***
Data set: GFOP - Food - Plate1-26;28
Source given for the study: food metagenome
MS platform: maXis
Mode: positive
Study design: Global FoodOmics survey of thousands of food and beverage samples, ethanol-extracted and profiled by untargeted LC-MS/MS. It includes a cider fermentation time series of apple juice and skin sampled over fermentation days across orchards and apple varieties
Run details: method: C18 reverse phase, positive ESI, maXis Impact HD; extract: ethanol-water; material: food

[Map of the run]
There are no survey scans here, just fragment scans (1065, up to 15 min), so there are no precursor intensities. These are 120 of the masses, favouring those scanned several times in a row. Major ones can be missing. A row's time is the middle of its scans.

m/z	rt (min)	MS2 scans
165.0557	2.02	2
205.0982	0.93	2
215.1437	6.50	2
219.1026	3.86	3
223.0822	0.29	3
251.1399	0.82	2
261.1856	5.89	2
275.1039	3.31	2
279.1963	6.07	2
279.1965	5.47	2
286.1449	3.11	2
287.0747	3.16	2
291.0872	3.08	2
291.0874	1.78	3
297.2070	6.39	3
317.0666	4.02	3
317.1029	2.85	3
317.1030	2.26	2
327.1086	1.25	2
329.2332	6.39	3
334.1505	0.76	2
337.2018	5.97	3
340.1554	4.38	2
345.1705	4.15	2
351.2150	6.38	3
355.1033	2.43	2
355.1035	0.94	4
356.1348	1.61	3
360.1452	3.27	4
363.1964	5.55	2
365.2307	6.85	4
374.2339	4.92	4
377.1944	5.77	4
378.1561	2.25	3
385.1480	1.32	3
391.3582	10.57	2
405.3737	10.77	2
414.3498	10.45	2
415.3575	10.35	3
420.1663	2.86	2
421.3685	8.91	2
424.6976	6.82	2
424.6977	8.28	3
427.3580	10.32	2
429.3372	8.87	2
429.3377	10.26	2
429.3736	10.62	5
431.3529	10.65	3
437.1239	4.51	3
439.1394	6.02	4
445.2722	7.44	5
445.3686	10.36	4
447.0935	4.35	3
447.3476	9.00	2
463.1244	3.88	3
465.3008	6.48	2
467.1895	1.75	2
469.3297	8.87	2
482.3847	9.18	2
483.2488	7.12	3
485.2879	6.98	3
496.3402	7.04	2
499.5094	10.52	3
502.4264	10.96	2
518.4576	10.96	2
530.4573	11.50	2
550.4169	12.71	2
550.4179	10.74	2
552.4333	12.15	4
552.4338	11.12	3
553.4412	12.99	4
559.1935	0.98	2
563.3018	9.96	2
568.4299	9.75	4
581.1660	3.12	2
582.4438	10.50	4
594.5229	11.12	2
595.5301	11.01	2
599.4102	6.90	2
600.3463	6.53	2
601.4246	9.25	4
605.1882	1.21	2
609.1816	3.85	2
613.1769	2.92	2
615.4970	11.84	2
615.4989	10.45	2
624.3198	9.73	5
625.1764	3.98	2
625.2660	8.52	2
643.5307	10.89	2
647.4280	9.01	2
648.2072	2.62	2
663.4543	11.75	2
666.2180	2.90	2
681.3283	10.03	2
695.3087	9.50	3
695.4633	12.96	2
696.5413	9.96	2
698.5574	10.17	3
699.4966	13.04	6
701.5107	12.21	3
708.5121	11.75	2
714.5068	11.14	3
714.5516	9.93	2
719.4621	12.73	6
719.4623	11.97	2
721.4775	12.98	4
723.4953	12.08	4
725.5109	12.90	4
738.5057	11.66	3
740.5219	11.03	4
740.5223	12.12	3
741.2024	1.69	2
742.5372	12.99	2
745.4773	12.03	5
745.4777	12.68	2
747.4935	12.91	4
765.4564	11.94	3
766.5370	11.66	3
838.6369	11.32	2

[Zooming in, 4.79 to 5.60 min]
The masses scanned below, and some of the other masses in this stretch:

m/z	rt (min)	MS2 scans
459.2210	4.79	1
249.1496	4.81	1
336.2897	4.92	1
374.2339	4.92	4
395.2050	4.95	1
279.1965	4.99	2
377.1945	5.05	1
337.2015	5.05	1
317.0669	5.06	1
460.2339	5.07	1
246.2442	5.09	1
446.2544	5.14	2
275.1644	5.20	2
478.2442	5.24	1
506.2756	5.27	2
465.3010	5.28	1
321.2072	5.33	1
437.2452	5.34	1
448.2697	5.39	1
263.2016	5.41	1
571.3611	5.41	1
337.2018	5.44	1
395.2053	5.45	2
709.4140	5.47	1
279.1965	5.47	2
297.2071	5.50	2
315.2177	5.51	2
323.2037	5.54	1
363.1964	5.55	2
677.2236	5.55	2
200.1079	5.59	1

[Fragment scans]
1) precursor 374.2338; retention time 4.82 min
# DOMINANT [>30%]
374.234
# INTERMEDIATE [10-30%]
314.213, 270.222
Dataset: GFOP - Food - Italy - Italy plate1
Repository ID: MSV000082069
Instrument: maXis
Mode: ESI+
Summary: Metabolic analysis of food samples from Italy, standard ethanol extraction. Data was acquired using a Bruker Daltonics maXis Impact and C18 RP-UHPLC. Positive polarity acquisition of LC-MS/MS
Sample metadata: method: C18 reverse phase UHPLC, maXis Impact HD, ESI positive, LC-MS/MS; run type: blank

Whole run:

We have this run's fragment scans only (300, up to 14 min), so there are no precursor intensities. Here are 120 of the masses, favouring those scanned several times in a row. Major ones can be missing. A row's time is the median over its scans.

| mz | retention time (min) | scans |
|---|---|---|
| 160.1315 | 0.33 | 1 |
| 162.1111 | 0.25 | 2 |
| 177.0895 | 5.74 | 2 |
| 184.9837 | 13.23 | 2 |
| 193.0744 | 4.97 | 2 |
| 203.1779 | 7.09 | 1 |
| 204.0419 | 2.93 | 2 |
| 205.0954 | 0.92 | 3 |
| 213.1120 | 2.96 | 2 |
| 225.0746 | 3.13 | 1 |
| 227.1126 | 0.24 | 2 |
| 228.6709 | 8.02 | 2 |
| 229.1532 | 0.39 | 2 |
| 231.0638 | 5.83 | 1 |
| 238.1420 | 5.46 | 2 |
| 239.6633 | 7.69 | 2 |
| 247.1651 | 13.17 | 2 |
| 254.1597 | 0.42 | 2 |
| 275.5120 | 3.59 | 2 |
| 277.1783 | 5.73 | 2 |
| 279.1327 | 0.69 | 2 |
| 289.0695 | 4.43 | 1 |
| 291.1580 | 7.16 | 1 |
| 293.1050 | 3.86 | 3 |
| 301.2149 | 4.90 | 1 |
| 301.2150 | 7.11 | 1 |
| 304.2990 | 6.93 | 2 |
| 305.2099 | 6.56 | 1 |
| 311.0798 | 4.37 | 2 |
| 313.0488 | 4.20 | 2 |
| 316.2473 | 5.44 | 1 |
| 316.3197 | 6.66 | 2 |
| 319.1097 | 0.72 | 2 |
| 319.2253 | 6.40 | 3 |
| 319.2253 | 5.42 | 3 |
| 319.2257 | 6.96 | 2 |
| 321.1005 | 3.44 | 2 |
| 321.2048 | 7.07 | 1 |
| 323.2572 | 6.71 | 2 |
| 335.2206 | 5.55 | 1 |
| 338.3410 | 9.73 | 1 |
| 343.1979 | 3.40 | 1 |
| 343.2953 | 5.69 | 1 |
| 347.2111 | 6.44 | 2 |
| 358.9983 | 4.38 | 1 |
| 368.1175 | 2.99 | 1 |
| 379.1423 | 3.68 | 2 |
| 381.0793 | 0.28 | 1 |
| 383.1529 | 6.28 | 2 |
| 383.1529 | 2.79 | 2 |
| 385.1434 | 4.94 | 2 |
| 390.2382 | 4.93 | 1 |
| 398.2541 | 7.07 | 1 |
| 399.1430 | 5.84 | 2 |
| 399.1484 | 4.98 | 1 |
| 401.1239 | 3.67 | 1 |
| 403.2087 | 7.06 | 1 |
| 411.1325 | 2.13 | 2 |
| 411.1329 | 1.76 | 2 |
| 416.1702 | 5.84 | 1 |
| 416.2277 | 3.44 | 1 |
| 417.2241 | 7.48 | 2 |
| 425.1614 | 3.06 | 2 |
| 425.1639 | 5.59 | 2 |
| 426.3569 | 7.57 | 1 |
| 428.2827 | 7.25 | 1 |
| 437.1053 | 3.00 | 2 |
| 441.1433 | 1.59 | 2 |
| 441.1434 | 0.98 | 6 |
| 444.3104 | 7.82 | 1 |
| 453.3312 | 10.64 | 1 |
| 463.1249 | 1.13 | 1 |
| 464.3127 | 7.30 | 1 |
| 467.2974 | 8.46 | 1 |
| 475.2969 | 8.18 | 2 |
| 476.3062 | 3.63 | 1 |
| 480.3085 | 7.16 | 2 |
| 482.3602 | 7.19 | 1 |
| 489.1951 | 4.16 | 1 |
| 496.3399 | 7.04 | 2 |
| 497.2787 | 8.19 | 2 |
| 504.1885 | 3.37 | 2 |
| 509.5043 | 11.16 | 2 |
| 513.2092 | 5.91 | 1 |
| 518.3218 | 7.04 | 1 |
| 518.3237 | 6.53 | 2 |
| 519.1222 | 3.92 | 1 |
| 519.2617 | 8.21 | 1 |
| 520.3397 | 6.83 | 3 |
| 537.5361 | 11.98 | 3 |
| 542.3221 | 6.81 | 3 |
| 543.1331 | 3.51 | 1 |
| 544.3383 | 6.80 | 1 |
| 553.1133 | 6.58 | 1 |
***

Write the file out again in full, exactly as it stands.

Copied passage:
Data set: GFOP - Food - Plate1-26;28
Source given for the study: food metagenome
MS platform: maXis
Mode: positive
Study design: Global FoodOmics survey of thousands of food and beverage samples, ethanol-extracted and profiled by untargeted LC-MS/MS. It includes a cider fermentation time series of apple juice and skin sampled over fermentation days across orchards and apple varieties
Run details: method: C18 reverse phase, positive ESI, maXis Impact HD; extract: ethanol-water; material: food

[Map of the run]
There are no survey scans here, just fragment scans (1065, up to 15 min), so there are no precursor intensities. These are 120 of the masses, favouring those scanned several times in a row. Major ones can be missing. A row's time is the middle of its scans.

m/z	rt (min)	MS2 scans
165.0557	2.02	2
205.0982	0.93	2
215.1437	6.50	2
219.1026	3.86	3
223.0822	0.29	3
251.1399	0.82	2
261.1856	5.89	2
275.1039	3.31	2
279.1963	6.07	2
279.1965	5.47	2
286.1449	3.11	2
287.0747	3.16	2
291.0872	3.08	2
291.0874	1.78	3
297.2070	6.39	3
317.0666	4.02	3
317.1029	2.85	3
317.1030	2.26	2
327.1086	1.25	2
329.2332	6.39	3
334.1505	0.76	2
337.2018	5.97	3
340.1554	4.38	2
345.1705	4.15	2
351.2150	6.38	3
355.1033	2.43	2
355.1035	0.94	4
356.1348	1.61	3
360.1452	3.27	4
363.1964	5.55	2
365.2307	6.85	4
374.2339	4.92	4
377.1944	5.77	4
378.1561	2.25	3
385.1480	1.32	3
391.3582	10.57	2
405.3737	10.77	2
414.3498	10.45	2
415.3575	10.35	3
420.1663	2.86	2
421.3685	8.91	2
424.6976	6.82	2
424.6977	8.28	3
427.3580	10.32	2
429.3372	8.87	2
429.3377	10.26	2
429.3736	10.62	5
431.3529	10.65	3
437.1239	4.51	3
439.1394	6.02	4
445.2722	7.44	5
445.3686	10.36	4
447.0935	4.35	3
447.3476	9.00	2
463.1244	3.88	3
465.3008	6.48	2
467.1895	1.75	2
469.3297	8.87	2
482.3847	9.18	2
483.2488	7.12	3
485.2879	6.98	3
496.3402	7.04	2
499.5094	10.52	3
502.4264	10.96	2
518.4576	10.96	2
530.4573	11.50	2
550.4169	12.71	2
550.4179	10.74	2
552.4333	12.15	4
552.4338	11.12	3
553.4412	12.99	4
559.1935	0.98	2
563.3018	9.96	2
568.4299	9.75	4
581.1660	3.12	2
582.4438	10.50	4
594.5229	11.12	2
595.5301	11.01	2
599.4102	6.90	2
600.3463	6.53	2
601.4246	9.25	4
605.1882	1.21	2
609.1816	3.85	2
613.1769	2.92	2
615.4970	11.84	2
615.4989	10.45	2
624.3198	9.73	5
625.1764	3.98	2
625.2660	8.52	2
643.5307	10.89	2
647.4280	9.01	2
648.2072	2.62	2
663.4543	11.75	2
666.2180	2.90	2
681.3283	10.03	2
695.3087	9.50	3
695.4633	12.96	2
696.5413	9.96	2
698.5574	10.17	3
699.4966	13.04	6
701.5107	12.21	3
708.5121	11.75	2
714.5068	11.14	3
714.5516	9.93	2
719.4621	12.73	6
719.4623	11.97	2
721.4775	12.98	4
723.4953	12.08	4
725.5109	12.90	4
738.5057	11.66	3
740.5219	11.03	4
740.5223	12.12	3
741.2024	1.69	2
742.5372	12.99	2
745.4773	12.03	5
745.4777	12.68	2
747.4935	12.91	4
765.4564	11.94	3
766.5370	11.66	3
838.6369	11.32	2

[Zooming in, 4.79 to 5.60 min]
The masses scanned below, and some of the other masses in this stretch:

m/z	rt (min)	MS2 scans
459.2210	4.79	1
249.1496	4.81	1
336.2897	4.92	1
374.2339	4.92	4
395.2050	4.95	1
279.1965	4.99	2
377.1945	5.05	1
337.2015	5.05	1
317.0669	5.06	1
460.2339	5.07	1
246.2442	5.09	1
446.2544	5.14	2
275.1644	5.20	2
478.2442	5.24	1
506.2756	5.27	2
465.3010	5.28	1
321.2072	5.33	1
437.2452	5.34	1
448.2697	5.39	1
263.2016	5.41	1
571.3611	5.41	1
337.2018	5.44	1
395.2053	5.45	2
709.4140	5.47	1
279.1965	5.47	2
297.2071	5.50	2
315.2177	5.51	2
323.2037	5.54	1
363.1964	5.55	2
677.2236	5.55	2
200.1079	5.59	1

[Fragment scans]
1) precursor 374.2338; retention time 4.82 min
# DOMINANT [>30%]
374.234
# INTERMEDIATE [10-30%]
314.213, 270.222
Dataset: GFOP - Food - Italy - Italy plate1
Repository ID: MSV000082069
Instrument: maXis
Mode: ESI+
Summary: Metabolic analysis of food samples from Italy, standard ethanol extraction. Data was acquired using a Bruker Daltonics maXis Impact and C18 RP-UHPLC. Positive polarity acquisition of LC-MS/MS
Sample metadata: method: C18 reverse phase UHPLC, maXis Impact HD, ESI positive, LC-MS/MS; run type: blank

Whole run:

We have this run's fragment scans only (300, up to 14 min), so there are no precursor intensities. Here are 120 of the masses, favouring those scanned several times in a row. Major ones can be missing. A row's time is the median over its scans.

| mz | retention time (min) | scans |
|---|---|---|
| 160.1315 | 0.33 | 1 |
| 162.1111 | 0.25 | 2 |
| 177.0895 | 5.74 | 2 |
| 184.9837 | 13.23 | 2 |
| 193.0744 | 4.97 | 2 |
| 203.1779 | 7.09 | 1 |
| 204.0419 | 2.93 | 2 |
| 205.0954 | 0.92 | 3 |
| 213.1120 | 2.96 | 2 |
| 225.0746 | 3.13 | 1 |
| 227.1126 | 0.24 | 2 |
| 228.6709 | 8.02 | 2 |
| 229.1532 | 0.39 | 2 |
| 231.0638 | 5.83 | 1 |
| 238.1420 | 5.46 | 2 |
| 239.6633 | 7.69 | 2 |
| 247.1651 | 13.17 | 2 |
| 254.1597 | 0.42 | 2 |
| 275.5120 | 3.59 | 2 |
| 277.1783 | 5.73 | 2 |
| 279.1327 | 0.69 | 2 |
| 289.0695 | 4.43 | 1 |
| 291.1580 | 7.16 | 1 |
| 293.1050 | 3.86 | 3 |
| 301.2149 | 4.90 | 1 |
| 301.2150 | 7.11 | 1 |
| 304.2990 | 6.93 | 2 |
| 305.2099 | 6.56 | 1 |
| 311.0798 | 4.37 | 2 |
| 313.0488 | 4.20 | 2 |
| 316.2473 | 5.44 | 1 |
| 316.3197 | 6.66 | 2 |
| 319.1097 | 0.72 | 2 |
| 319.2253 | 6.40 | 3 |
| 319.2253 | 5.42 | 3 |
| 319.2257 | 6.96 | 2 |
| 321.1005 | 3.44 | 2 |
| 321.2048 | 7.07 | 1 |
| 323.2572 | 6.71 | 2 |
| 335.2206 | 5.55 | 1 |
| 338.3410 | 9.73 | 1 |
| 343.1979 | 3.40 | 1 |
| 343.2953 | 5.69 | 1 |
| 347.2111 | 6.44 | 2 |
| 358.9983 | 4.38 | 1 |
| 368.1175 | 2.99 | 1 |
| 379.1423 | 3.68 | 2 |
| 381.0793 | 0.28 | 1 |
| 383.1529 | 6.28 | 2 |
| 383.1529 | 2.79 | 2 |
| 385.1434 | 4.94 | 2 |
| 390.2382 | 4.93 | 1 |
| 398.2541 | 7.07 | 1 |
| 399.1430 | 5.84 | 2 |
| 399.1484 | 4.98 | 1 |
| 401.1239 | 3.67 | 1 |
| 403.2087 | 7.06 | 1 |
| 411.1325 | 2.13 | 2 |
| 411.1329 | 1.76 | 2 |
| 416.1702 | 5.84 | 1 |
| 416.2277 | 3.44 | 1 |
| 417.2241 | 7.48 | 2 |
| 425.1614 | 3.06 | 2 |
| 425.1639 | 5.59 | 2 |
| 426.3569 | 7.57 | 1 |
| 428.2827 | 7.25 | 1 |
| 437.1053 | 3.00 | 2 |
| 441.1433 | 1.59 | 2 |
| 441.1434 | 0.98 | 6 |
| 444.3104 | 7.82 | 1 |
| 453.3312 | 10.64 | 1 |
| 463.1249 | 1.13 | 1 |
| 464.3127 | 7.30 | 1 |
| 467.2974 | 8.46 | 1 |
| 475.2969 | 8.18 | 2 |
| 476.3062 | 3.63 | 1 |
| 480.3085 | 7.16 | 2 |
| 482.3602 | 7.19 | 1 |
| 489.1951 | 4.16 | 1 |
| 496.3399 | 7.04 | 2 |
| 497.2787 | 8.19 | 2 |
| 504.1885 | 3.37 | 2 |
| 509.5043 | 11.16 | 2 |
| 513.2092 | 5.91 | 1 |
| 518.3218 | 7.04 | 1 |
| 518.3237 | 6.53 | 2 |
| 519.1222 | 3.92 | 1 |
| 519.2617 | 8.21 | 1 |
| 520.3397 | 6.83 | 3 |
| 537.5361 | 11.98 | 3 |
| 542.3221 | 6.81 | 3 |
| 543.1331 | 3.51 | 1 |
| 544.3383 | 6.80 | 1 |
| 553.1133 | 6.58 | 1 |